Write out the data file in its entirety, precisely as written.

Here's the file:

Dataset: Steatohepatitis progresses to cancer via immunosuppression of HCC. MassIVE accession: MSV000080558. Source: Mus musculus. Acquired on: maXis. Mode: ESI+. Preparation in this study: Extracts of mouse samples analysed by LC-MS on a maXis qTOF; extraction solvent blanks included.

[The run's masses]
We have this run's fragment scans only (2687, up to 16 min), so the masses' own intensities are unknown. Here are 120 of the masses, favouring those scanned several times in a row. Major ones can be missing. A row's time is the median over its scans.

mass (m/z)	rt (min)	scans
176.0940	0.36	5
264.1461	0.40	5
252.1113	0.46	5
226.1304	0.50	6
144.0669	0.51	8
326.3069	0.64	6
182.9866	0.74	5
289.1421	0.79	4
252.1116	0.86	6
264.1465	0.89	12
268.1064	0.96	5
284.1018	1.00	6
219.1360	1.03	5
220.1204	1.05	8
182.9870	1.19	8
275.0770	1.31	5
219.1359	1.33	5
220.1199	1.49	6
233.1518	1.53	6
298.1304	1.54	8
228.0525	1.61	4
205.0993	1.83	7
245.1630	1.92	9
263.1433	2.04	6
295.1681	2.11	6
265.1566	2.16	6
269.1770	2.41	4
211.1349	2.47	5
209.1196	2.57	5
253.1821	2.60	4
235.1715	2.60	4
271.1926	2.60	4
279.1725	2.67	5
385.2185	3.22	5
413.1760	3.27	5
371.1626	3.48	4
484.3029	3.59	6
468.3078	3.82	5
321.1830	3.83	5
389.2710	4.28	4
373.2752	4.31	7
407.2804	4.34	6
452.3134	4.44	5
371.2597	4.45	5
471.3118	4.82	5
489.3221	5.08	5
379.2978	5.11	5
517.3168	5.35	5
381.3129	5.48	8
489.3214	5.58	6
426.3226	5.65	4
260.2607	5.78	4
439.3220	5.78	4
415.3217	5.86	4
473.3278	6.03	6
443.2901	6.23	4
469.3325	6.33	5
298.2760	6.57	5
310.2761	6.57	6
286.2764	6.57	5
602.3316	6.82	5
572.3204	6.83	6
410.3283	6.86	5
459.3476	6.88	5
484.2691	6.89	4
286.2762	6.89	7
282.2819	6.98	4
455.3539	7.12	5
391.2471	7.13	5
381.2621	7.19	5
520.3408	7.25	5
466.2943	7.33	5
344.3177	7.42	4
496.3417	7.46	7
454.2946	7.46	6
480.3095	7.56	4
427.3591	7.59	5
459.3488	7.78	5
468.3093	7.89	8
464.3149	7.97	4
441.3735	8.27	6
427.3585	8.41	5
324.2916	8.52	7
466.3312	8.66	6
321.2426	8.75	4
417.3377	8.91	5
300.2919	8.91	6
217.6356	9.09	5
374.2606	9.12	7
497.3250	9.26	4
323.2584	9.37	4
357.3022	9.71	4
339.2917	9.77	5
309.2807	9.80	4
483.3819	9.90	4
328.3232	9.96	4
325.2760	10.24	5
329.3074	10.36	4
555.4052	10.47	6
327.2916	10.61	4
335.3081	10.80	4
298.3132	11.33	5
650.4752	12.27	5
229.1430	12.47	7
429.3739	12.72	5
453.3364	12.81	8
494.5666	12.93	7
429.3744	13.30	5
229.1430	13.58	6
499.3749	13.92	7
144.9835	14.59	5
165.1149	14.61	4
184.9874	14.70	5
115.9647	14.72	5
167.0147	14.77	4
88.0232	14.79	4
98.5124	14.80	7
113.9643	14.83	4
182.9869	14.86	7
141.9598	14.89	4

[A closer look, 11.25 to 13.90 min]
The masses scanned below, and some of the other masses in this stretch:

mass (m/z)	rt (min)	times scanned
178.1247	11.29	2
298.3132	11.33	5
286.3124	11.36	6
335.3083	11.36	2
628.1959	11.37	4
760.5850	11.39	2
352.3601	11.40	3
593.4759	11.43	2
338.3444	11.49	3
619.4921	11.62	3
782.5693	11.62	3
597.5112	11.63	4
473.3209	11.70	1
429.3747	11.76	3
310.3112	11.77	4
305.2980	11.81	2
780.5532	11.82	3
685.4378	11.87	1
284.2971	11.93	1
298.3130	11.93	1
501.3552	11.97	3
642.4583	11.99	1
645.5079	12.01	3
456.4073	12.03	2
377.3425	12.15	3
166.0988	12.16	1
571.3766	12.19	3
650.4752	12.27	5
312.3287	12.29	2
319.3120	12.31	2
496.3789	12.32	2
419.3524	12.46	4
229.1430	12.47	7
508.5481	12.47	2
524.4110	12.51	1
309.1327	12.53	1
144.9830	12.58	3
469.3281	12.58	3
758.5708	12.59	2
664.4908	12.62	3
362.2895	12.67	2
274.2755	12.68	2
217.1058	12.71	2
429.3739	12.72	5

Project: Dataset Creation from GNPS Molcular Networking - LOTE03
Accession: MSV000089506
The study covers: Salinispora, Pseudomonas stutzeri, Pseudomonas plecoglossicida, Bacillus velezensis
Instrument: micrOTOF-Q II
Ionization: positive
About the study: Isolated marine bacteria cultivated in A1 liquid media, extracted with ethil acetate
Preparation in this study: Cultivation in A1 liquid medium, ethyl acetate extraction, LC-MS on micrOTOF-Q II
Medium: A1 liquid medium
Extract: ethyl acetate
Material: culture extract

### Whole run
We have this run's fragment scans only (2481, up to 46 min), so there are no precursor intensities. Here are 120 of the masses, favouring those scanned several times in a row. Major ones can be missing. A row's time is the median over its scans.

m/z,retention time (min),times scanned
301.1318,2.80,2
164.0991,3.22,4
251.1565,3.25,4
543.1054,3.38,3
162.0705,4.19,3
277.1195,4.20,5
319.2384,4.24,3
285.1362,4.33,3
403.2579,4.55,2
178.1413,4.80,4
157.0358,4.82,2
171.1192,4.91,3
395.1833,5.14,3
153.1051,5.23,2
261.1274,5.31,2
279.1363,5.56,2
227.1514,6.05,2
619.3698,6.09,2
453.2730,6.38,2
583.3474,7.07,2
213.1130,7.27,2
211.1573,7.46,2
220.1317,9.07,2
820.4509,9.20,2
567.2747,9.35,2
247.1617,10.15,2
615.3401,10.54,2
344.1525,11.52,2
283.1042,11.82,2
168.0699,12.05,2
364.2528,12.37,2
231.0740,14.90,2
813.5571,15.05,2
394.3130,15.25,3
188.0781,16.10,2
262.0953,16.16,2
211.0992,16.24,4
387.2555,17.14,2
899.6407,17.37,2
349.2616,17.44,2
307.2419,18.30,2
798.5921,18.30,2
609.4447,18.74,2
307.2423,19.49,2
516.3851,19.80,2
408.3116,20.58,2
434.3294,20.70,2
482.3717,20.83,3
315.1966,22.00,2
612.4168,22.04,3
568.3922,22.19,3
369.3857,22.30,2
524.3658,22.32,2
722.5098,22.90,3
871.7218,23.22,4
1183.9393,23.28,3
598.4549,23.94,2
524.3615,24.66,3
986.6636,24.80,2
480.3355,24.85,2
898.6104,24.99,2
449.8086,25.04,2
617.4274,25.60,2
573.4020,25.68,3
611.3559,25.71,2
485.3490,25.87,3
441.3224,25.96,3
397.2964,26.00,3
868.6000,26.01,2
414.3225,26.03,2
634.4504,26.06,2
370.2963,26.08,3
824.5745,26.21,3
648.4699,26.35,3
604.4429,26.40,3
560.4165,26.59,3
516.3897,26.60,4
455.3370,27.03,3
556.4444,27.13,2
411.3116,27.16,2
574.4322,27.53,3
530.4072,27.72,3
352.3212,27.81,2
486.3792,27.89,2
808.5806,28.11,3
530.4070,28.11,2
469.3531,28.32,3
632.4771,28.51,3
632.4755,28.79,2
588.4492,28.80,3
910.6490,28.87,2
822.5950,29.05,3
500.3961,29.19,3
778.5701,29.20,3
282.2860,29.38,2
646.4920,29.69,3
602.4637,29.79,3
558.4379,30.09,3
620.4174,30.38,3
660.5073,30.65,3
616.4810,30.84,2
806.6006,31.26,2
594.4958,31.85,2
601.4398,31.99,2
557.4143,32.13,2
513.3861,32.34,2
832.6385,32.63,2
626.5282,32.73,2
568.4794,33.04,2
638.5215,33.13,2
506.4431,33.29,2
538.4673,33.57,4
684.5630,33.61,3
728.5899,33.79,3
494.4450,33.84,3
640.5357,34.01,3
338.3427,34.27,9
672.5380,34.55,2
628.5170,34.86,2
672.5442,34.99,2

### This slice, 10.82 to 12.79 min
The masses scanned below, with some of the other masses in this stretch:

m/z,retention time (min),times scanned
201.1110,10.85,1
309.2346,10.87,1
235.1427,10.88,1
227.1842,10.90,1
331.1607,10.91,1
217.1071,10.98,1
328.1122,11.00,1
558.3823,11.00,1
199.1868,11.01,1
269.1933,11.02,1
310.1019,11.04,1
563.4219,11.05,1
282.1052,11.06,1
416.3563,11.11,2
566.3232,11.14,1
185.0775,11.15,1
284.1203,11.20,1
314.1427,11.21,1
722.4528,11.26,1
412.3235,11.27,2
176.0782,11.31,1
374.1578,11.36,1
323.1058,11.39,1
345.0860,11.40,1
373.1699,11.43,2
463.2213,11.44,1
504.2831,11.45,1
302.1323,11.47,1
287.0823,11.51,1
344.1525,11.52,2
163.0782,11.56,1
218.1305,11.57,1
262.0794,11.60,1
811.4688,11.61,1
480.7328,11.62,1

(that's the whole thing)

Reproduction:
Dataset: Steatohepatitis progresses to cancer via immunosuppression of HCC. MassIVE accession: MSV000080558. Source: Mus musculus. Acquired on: maXis. Mode: ESI+. Preparation in this study: Extracts of mouse samples analysed by LC-MS on a maXis qTOF; extraction solvent blanks included.

[The run's masses]
We have this run's fragment scans only (2687, up to 16 min), so the masses' own intensities are unknown. Here are 120 of the masses, favouring those scanned several times in a row. Major ones can be missing. A row's time is the median over its scans.

mass (m/z)	rt (min)	scans
176.0940	0.36	5
264.1461	0.40	5
252.1113	0.46	5
226.1304	0.50	6
144.0669	0.51	8
326.3069	0.64	6
182.9866	0.74	5
289.1421	0.79	4
252.1116	0.86	6
264.1465	0.89	12
268.1064	0.96	5
284.1018	1.00	6
219.1360	1.03	5
220.1204	1.05	8
182.9870	1.19	8
275.0770	1.31	5
219.1359	1.33	5
220.1199	1.49	6
233.1518	1.53	6
298.1304	1.54	8
228.0525	1.61	4
205.0993	1.83	7
245.1630	1.92	9
263.1433	2.04	6
295.1681	2.11	6
265.1566	2.16	6
269.1770	2.41	4
211.1349	2.47	5
209.1196	2.57	5
253.1821	2.60	4
235.1715	2.60	4
271.1926	2.60	4
279.1725	2.67	5
385.2185	3.22	5
413.1760	3.27	5
371.1626	3.48	4
484.3029	3.59	6
468.3078	3.82	5
321.1830	3.83	5
389.2710	4.28	4
373.2752	4.31	7
407.2804	4.34	6
452.3134	4.44	5
371.2597	4.45	5
471.3118	4.82	5
489.3221	5.08	5
379.2978	5.11	5
517.3168	5.35	5
381.3129	5.48	8
489.3214	5.58	6
426.3226	5.65	4
260.2607	5.78	4
439.3220	5.78	4
415.3217	5.86	4
473.3278	6.03	6
443.2901	6.23	4
469.3325	6.33	5
298.2760	6.57	5
310.2761	6.57	6
286.2764	6.57	5
602.3316	6.82	5
572.3204	6.83	6
410.3283	6.86	5
459.3476	6.88	5
484.2691	6.89	4
286.2762	6.89	7
282.2819	6.98	4
455.3539	7.12	5
391.2471	7.13	5
381.2621	7.19	5
520.3408	7.25	5
466.2943	7.33	5
344.3177	7.42	4
496.3417	7.46	7
454.2946	7.46	6
480.3095	7.56	4
427.3591	7.59	5
459.3488	7.78	5
468.3093	7.89	8
464.3149	7.97	4
441.3735	8.27	6
427.3585	8.41	5
324.2916	8.52	7
466.3312	8.66	6
321.2426	8.75	4
417.3377	8.91	5
300.2919	8.91	6
217.6356	9.09	5
374.2606	9.12	7
497.3250	9.26	4
323.2584	9.37	4
357.3022	9.71	4
339.2917	9.77	5
309.2807	9.80	4
483.3819	9.90	4
328.3232	9.96	4
325.2760	10.24	5
329.3074	10.36	4
555.4052	10.47	6
327.2916	10.61	4
335.3081	10.80	4
298.3132	11.33	5
650.4752	12.27	5
229.1430	12.47	7
429.3739	12.72	5
453.3364	12.81	8
494.5666	12.93	7
429.3744	13.30	5
229.1430	13.58	6
499.3749	13.92	7
144.9835	14.59	5
165.1149	14.61	4
184.9874	14.70	5
115.9647	14.72	5
167.0147	14.77	4
88.0232	14.79	4
98.5124	14.80	7
113.9643	14.83	4
182.9869	14.86	7
141.9598	14.89	4

[A closer look, 11.25 to 13.90 min]
The masses scanned below, and some of the other masses in this stretch:

mass (m/z)	rt (min)	times scanned
178.1247	11.29	2
298.3132	11.33	5
286.3124	11.36	6
335.3083	11.36	2
628.1959	11.37	4
760.5850	11.39	2
352.3601	11.40	3
593.4759	11.43	2
338.3444	11.49	3
619.4921	11.62	3
782.5693	11.62	3
597.5112	11.63	4
473.3209	11.70	1
429.3747	11.76	3
310.3112	11.77	4
305.2980	11.81	2
780.5532	11.82	3
685.4378	11.87	1
284.2971	11.93	1
298.3130	11.93	1
501.3552	11.97	3
642.4583	11.99	1
645.5079	12.01	3
456.4073	12.03	2
377.3425	12.15	3
166.0988	12.16	1
571.3766	12.19	3
650.4752	12.27	5
312.3287	12.29	2
319.3120	12.31	2
496.3789	12.32	2
419.3524	12.46	4
229.1430	12.47	7
508.5481	12.47	2
524.4110	12.51	1
309.1327	12.53	1
144.9830	12.58	3
469.3281	12.58	3
758.5708	12.59	2
664.4908	12.62	3
362.2895	12.67	2
274.2755	12.68	2
217.1058	12.71	2
429.3739	12.72	5

Project: Dataset Creation from GNPS Molcular Networking - LOTE03
Accession: MSV000089506
The study covers: Salinispora, Pseudomonas stutzeri, Pseudomonas plecoglossicida, Bacillus velezensis
Instrument: micrOTOF-Q II
Ionization: positive
About the study: Isolated marine bacteria cultivated in A1 liquid media, extracted with ethil acetate
Preparation in this study: Cultivation in A1 liquid medium, ethyl acetate extraction, LC-MS on micrOTOF-Q II
Medium: A1 liquid medium
Extract: ethyl acetate
Material: culture extract

### Whole run
We have this run's fragment scans only (2481, up to 46 min), so there are no precursor intensities. Here are 120 of the masses, favouring those scanned several times in a row. Major ones can be missing. A row's time is the median over its scans.

m/z,retention time (min),times scanned
301.1318,2.80,2
164.0991,3.22,4
251.1565,3.25,4
543.1054,3.38,3
162.0705,4.19,3
277.1195,4.20,5
319.2384,4.24,3
285.1362,4.33,3
403.2579,4.55,2
178.1413,4.80,4
157.0358,4.82,2
171.1192,4.91,3
395.1833,5.14,3
153.1051,5.23,2
261.1274,5.31,2
279.1363,5.56,2
227.1514,6.05,2
619.3698,6.09,2
453.2730,6.38,2
583.3474,7.07,2
213.1130,7.27,2
211.1573,7.46,2
220.1317,9.07,2
820.4509,9.20,2
567.2747,9.35,2
247.1617,10.15,2
615.3401,10.54,2
344.1525,11.52,2
283.1042,11.82,2
168.0699,12.05,2
364.2528,12.37,2
231.0740,14.90,2
813.5571,15.05,2
394.3130,15.25,3
188.0781,16.10,2
262.0953,16.16,2
211.0992,16.24,4
387.2555,17.14,2
899.6407,17.37,2
349.2616,17.44,2
307.2419,18.30,2
798.5921,18.30,2
609.4447,18.74,2
307.2423,19.49,2
516.3851,19.80,2
408.3116,20.58,2
434.3294,20.70,2
482.3717,20.83,3
315.1966,22.00,2
612.4168,22.04,3
568.3922,22.19,3
369.3857,22.30,2
524.3658,22.32,2
722.5098,22.90,3
871.7218,23.22,4
1183.9393,23.28,3
598.4549,23.94,2
524.3615,24.66,3
986.6636,24.80,2
480.3355,24.85,2
898.6104,24.99,2
449.8086,25.04,2
617.4274,25.60,2
573.4020,25.68,3
611.3559,25.71,2
485.3490,25.87,3
441.3224,25.96,3
397.2964,26.00,3
868.6000,26.01,2
414.3225,26.03,2
634.4504,26.06,2
370.2963,26.08,3
824.5745,26.21,3
648.4699,26.35,3
604.4429,26.40,3
560.4165,26.59,3
516.3897,26.60,4
455.3370,27.03,3
556.4444,27.13,2
411.3116,27.16,2
574.4322,27.53,3
530.4072,27.72,3
352.3212,27.81,2
486.3792,27.89,2
808.5806,28.11,3
530.4070,28.11,2
469.3531,28.32,3
632.4771,28.51,3
632.4755,28.79,2
588.4492,28.80,3
910.6490,28.87,2
822.5950,29.05,3
500.3961,29.19,3
778.5701,29.20,3
282.2860,29.38,2
646.4920,29.69,3
602.4637,29.79,3
558.4379,30.09,3
620.4174,30.38,3
660.5073,30.65,3
616.4810,30.84,2
806.6006,31.26,2
594.4958,31.85,2
601.4398,31.99,2
557.4143,32.13,2
513.3861,32.34,2
832.6385,32.63,2
626.5282,32.73,2
568.4794,33.04,2
638.5215,33.13,2
506.4431,33.29,2
538.4673,33.57,4
684.5630,33.61,3
728.5899,33.79,3
494.4450,33.84,3
640.5357,34.01,3
338.3427,34.27,9
672.5380,34.55,2
628.5170,34.86,2
672.5442,34.99,2

### This slice, 10.82 to 12.79 min
The masses scanned below, with some of the other masses in this stretch:

m/z,retention time (min),times scanned
201.1110,10.85,1
309.2346,10.87,1
235.1427,10.88,1
227.1842,10.90,1
331.1607,10.91,1
217.1071,10.98,1
328.1122,11.00,1
558.3823,11.00,1
199.1868,11.01,1
269.1933,11.02,1
310.1019,11.04,1
563.4219,11.05,1
282.1052,11.06,1
416.3563,11.11,2
566.3232,11.14,1
185.0775,11.15,1
284.1203,11.20,1
314.1427,11.21,1
722.4528,11.26,1
412.3235,11.27,2
176.0782,11.31,1
374.1578,11.36,1
323.1058,11.39,1
345.0860,11.40,1
373.1699,11.43,2
463.2213,11.44,1
504.2831,11.45,1
302.1323,11.47,1
287.0823,11.51,1
344.1525,11.52,2
163.0782,11.56,1
218.1305,11.57,1
262.0794,11.60,1
811.4688,11.61,1
480.7328,11.62,1